CU Gets Lesson In Demand For Vaccine
One credit union here got a strong dose of the public's concerns over a flu epidemic.
When the Department of Public Health asked Twin Cities Co-ops FCU to host a flu shot clinic for the second year in a row, the staff was happy to oblige. But after attracting just 75 people to a similar clinic last year, more than 750 had taken numbers by mid-day this year.
While aware of media reports that vaccines were in short supply, the credit union nevertheless anticipated response would be similar to last year, as a local grocery store chain had already been sponsoring clinics.
Twin Cities Co-ops opted to host the clinic on a Wednesday, which would cause the least strain on the workflow, and ordered cookies and juice and set up accommodations for nurses to work at the main headquarters and five branch locations. And although it anticipated a modest crowd, as a precaution, the credit union hired off-duty officers for each location, said Todd Barduson, public relations manager at TCCFCU.
Two hours prior to the first shot given, Barduson said, he knew this "nice community service project" was about to become a day-long commitment for at least half of the credit union staff.
"The clinic wasn't set to start until 10 a.m.," he said. "But a little after 8, people were waiting in theirs cars...By 9:15, we had 50 people standing in our lobby."
As the line continued to grow both inside and outside, Barduson said, one staff member at the main office started handing out numbers so those at the end of the line didn't have to stand in the 20-degree weather.
"By about noon, when we gave out our 750th number, the decision was made to cut it off," he said, adding that those who were turned away were informed of additional clinics being set up elsewhere the following day. Outside the parking lot for 500 cars was packed, spilling traffic into neighboring lots
Barduson said while staff was not able to give out shots or handle any of the paperwork, they helped with crowd control, often just making conversation.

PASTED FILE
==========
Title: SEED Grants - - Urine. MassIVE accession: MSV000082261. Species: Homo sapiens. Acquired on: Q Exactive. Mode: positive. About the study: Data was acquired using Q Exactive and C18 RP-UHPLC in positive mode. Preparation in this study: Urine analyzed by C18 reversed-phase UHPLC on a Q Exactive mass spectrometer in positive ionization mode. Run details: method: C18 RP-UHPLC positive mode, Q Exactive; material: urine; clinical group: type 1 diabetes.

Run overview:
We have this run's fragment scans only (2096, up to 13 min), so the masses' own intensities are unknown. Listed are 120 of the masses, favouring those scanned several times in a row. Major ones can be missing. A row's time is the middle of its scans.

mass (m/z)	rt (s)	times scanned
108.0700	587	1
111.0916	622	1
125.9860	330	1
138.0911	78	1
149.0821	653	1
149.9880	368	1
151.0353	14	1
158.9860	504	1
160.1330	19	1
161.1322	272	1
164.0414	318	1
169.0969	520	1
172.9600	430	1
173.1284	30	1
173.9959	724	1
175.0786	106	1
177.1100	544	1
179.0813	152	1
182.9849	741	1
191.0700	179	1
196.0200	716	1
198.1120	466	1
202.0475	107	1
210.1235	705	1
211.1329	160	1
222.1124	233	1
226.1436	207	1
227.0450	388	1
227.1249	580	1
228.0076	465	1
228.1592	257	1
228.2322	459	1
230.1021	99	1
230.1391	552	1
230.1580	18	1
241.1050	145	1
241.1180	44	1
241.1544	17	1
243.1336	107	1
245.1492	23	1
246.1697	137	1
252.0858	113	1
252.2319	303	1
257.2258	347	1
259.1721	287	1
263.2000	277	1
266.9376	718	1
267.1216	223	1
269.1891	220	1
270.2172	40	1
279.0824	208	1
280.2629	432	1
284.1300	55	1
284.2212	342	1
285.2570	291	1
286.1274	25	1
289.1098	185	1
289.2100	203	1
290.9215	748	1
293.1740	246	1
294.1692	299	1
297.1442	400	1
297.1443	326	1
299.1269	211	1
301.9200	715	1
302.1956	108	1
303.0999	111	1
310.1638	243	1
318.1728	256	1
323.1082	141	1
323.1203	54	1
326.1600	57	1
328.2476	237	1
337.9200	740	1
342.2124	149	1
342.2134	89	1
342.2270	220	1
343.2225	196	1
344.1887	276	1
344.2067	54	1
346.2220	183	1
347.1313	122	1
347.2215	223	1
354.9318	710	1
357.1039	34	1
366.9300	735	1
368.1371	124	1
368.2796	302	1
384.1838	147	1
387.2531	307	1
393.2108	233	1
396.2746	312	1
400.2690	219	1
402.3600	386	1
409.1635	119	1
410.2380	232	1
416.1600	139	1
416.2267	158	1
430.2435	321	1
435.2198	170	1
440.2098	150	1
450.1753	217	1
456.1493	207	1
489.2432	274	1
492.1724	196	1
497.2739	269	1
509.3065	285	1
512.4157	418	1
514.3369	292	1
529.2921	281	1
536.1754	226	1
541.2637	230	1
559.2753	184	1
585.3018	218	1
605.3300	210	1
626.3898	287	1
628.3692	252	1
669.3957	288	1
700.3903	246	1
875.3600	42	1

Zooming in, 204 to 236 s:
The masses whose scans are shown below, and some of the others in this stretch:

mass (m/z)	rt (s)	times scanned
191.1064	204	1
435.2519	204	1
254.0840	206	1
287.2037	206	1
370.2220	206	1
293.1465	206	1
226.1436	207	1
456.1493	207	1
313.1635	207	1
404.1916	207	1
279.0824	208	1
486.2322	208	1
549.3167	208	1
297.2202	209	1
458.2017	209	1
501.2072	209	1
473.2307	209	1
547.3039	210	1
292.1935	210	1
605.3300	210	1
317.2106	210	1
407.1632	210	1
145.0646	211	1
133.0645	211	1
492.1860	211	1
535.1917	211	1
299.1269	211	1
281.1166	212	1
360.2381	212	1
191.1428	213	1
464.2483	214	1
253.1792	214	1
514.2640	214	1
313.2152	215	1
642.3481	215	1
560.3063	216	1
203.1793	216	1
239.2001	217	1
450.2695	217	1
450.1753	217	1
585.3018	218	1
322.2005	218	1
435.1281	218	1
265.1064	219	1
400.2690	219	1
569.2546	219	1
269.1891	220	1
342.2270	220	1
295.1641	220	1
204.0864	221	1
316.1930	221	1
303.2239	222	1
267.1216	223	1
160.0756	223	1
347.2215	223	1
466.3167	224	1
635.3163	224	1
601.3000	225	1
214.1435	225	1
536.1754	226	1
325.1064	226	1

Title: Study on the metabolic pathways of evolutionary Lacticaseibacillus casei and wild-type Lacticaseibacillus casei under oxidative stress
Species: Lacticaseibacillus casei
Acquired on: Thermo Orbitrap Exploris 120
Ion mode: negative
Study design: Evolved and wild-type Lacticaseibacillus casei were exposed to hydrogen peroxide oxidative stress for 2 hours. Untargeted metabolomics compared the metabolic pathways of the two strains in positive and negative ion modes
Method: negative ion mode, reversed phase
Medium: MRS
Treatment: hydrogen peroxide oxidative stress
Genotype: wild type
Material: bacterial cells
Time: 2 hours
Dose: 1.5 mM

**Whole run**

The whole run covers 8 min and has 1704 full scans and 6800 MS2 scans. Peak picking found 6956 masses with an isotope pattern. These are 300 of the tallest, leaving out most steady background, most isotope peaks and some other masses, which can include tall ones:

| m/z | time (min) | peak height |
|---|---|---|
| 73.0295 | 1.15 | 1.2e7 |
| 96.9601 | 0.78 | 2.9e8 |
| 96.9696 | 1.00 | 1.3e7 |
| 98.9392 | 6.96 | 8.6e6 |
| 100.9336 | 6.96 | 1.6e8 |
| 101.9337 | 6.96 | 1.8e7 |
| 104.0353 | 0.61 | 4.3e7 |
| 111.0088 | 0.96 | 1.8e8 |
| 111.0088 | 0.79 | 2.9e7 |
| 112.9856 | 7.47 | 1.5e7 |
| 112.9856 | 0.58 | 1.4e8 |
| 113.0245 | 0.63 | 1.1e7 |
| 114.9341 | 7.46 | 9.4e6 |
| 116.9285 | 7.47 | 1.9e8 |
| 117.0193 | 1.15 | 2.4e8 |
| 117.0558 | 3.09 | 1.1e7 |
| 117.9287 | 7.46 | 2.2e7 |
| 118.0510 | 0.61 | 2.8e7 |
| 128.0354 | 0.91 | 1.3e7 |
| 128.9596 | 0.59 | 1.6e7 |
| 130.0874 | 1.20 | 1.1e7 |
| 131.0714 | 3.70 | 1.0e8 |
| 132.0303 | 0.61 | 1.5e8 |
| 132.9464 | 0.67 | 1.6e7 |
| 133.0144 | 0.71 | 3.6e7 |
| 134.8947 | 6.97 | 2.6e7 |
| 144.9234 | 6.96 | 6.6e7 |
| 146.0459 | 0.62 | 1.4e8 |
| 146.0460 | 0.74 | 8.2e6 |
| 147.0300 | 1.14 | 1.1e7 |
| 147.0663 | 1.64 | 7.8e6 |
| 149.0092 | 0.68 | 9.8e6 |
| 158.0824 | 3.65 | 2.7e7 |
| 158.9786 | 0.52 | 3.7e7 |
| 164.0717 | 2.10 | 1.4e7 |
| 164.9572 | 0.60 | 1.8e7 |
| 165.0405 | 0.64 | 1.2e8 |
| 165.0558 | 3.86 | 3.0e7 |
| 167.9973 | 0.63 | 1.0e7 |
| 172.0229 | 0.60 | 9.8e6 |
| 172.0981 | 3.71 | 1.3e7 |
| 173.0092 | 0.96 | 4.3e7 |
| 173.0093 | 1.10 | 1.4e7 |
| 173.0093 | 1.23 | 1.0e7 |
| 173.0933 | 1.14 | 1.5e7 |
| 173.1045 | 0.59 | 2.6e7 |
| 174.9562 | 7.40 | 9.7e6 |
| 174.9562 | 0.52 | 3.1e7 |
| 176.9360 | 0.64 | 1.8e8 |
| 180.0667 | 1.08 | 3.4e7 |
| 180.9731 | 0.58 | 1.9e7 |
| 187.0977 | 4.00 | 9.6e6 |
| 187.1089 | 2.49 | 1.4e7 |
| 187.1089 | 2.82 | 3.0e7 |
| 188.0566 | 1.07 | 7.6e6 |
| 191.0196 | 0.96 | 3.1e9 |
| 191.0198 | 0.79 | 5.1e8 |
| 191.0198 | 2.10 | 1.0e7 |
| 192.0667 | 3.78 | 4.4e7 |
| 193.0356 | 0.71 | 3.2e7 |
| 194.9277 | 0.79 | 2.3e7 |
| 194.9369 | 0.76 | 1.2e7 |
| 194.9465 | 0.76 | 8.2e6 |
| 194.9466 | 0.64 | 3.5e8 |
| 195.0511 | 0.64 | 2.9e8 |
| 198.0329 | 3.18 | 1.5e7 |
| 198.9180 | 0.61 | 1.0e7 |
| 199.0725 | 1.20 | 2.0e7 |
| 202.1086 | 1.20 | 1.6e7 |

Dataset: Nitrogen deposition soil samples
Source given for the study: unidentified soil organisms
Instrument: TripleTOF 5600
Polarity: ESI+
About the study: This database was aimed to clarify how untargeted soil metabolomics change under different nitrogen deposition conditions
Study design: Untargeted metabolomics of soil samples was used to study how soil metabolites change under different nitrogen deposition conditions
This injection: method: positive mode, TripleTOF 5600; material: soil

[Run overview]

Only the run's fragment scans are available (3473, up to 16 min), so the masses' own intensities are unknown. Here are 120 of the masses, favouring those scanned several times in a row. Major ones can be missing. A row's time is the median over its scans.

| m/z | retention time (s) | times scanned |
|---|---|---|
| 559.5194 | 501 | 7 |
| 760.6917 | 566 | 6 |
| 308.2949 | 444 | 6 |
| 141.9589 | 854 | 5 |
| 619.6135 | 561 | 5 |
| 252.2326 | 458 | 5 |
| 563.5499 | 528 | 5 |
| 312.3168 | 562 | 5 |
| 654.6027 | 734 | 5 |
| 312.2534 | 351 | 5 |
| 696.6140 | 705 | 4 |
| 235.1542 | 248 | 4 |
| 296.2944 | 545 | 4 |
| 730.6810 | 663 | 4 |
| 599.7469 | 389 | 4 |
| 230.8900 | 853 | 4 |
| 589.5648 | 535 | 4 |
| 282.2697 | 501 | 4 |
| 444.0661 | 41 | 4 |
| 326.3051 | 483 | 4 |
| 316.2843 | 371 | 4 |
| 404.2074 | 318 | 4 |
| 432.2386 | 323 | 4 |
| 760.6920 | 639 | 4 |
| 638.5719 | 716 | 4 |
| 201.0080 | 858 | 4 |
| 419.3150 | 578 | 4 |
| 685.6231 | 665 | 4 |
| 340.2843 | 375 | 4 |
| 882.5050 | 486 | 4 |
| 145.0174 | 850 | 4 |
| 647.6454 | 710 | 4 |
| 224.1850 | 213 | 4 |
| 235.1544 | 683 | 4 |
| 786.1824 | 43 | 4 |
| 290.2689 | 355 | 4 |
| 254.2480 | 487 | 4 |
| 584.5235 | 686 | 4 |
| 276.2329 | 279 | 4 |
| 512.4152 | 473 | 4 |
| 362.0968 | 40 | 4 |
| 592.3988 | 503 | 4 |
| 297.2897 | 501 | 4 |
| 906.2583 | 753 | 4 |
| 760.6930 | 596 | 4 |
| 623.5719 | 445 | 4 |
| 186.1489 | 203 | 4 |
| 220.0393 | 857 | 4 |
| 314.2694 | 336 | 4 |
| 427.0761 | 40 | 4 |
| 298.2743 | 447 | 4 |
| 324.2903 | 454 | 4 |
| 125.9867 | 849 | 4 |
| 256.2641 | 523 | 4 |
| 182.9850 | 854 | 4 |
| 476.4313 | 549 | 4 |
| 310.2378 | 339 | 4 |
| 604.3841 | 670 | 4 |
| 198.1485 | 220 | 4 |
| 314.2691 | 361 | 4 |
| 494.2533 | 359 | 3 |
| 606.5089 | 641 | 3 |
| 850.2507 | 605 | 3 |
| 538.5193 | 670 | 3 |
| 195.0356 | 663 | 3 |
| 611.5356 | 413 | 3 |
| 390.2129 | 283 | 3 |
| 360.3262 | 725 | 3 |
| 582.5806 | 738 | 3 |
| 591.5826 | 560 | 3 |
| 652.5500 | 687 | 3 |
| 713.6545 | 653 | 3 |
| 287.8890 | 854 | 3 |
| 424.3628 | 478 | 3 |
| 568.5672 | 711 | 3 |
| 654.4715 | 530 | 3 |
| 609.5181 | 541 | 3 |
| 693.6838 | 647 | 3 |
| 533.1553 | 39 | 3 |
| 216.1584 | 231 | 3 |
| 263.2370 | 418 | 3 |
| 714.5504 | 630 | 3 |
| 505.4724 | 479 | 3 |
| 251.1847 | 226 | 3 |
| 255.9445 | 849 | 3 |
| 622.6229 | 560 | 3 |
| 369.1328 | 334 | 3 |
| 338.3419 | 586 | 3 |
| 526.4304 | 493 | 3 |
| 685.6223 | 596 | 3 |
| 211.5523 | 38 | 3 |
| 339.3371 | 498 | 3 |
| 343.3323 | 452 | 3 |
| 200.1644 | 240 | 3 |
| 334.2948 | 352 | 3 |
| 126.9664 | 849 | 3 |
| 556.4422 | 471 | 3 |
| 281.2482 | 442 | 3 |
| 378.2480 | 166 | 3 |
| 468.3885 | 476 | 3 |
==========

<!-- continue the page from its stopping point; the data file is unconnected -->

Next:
"There were people in line for four hours plus," he said, noting that the process took a lot longer than just getting pricked with a needle. He said patients were required to fill out a brief medical form and a document releasing the credit union, the nurses and the agencies involved from liability, pay for the service or provide insurance proof, and wait 15 minutes after receiving the vaccine in case of an adverse reaction.
In the midst of it all was media representing every local television station, newspaper and radio. "I'm still laughing at the front page story in the St. Paul Pioneer Press," Barduson said. "When was the last time a credit union made the front page of a newspaper for something positive? All the coverage certainly surprised us."
He said the event even made the 5, 6 and 10 p.m. television news.
Barduson insisted that the media attention was the last thing on anyone's mind from the start.
"We did this just as a community service," he said. "Certainly, we wanted people to identify Twin Cities credit union as a possible banking home in the future. But we didn't use this as an opportunity to solicit our products and services. We invited people from the community in just to create a familiarity."
He said the branches did hold a raffle in which participants were asked to fill out a form and check boxes if they were interested in getting more information about the credit union's offerings. To be honest, he said, "it was just so chaotic that the raffle area blended into the woodwork."
More Than 1,000 Vaccinated
By 4:30 p.m., a half hour passed closing time, some 800 people nine years old and older received vaccinations at the main office. Another 400 to 600-"I don't have an exact count, yet," Barduson said-got shots at the branches.
When it was all over, Barduson said he received only minor ribbing from fellow employees who said "that was quite a thing you got us into."
But, truth be known, "They said it was fun."
And, while it did end up being a 50% staff commitment, which slowed the daily operation and forced the cancellation of appointments, particularly for loan closings, Barduson said, the $300-million credit union will consider another run next year.
"We'll have some wrap-up meetings with the Department of Health to see what worked and what we could improve upon," he said, adding that the biggest lesson came from the people standing in the long lines.
"Get a flu shot in October when the supplies are available."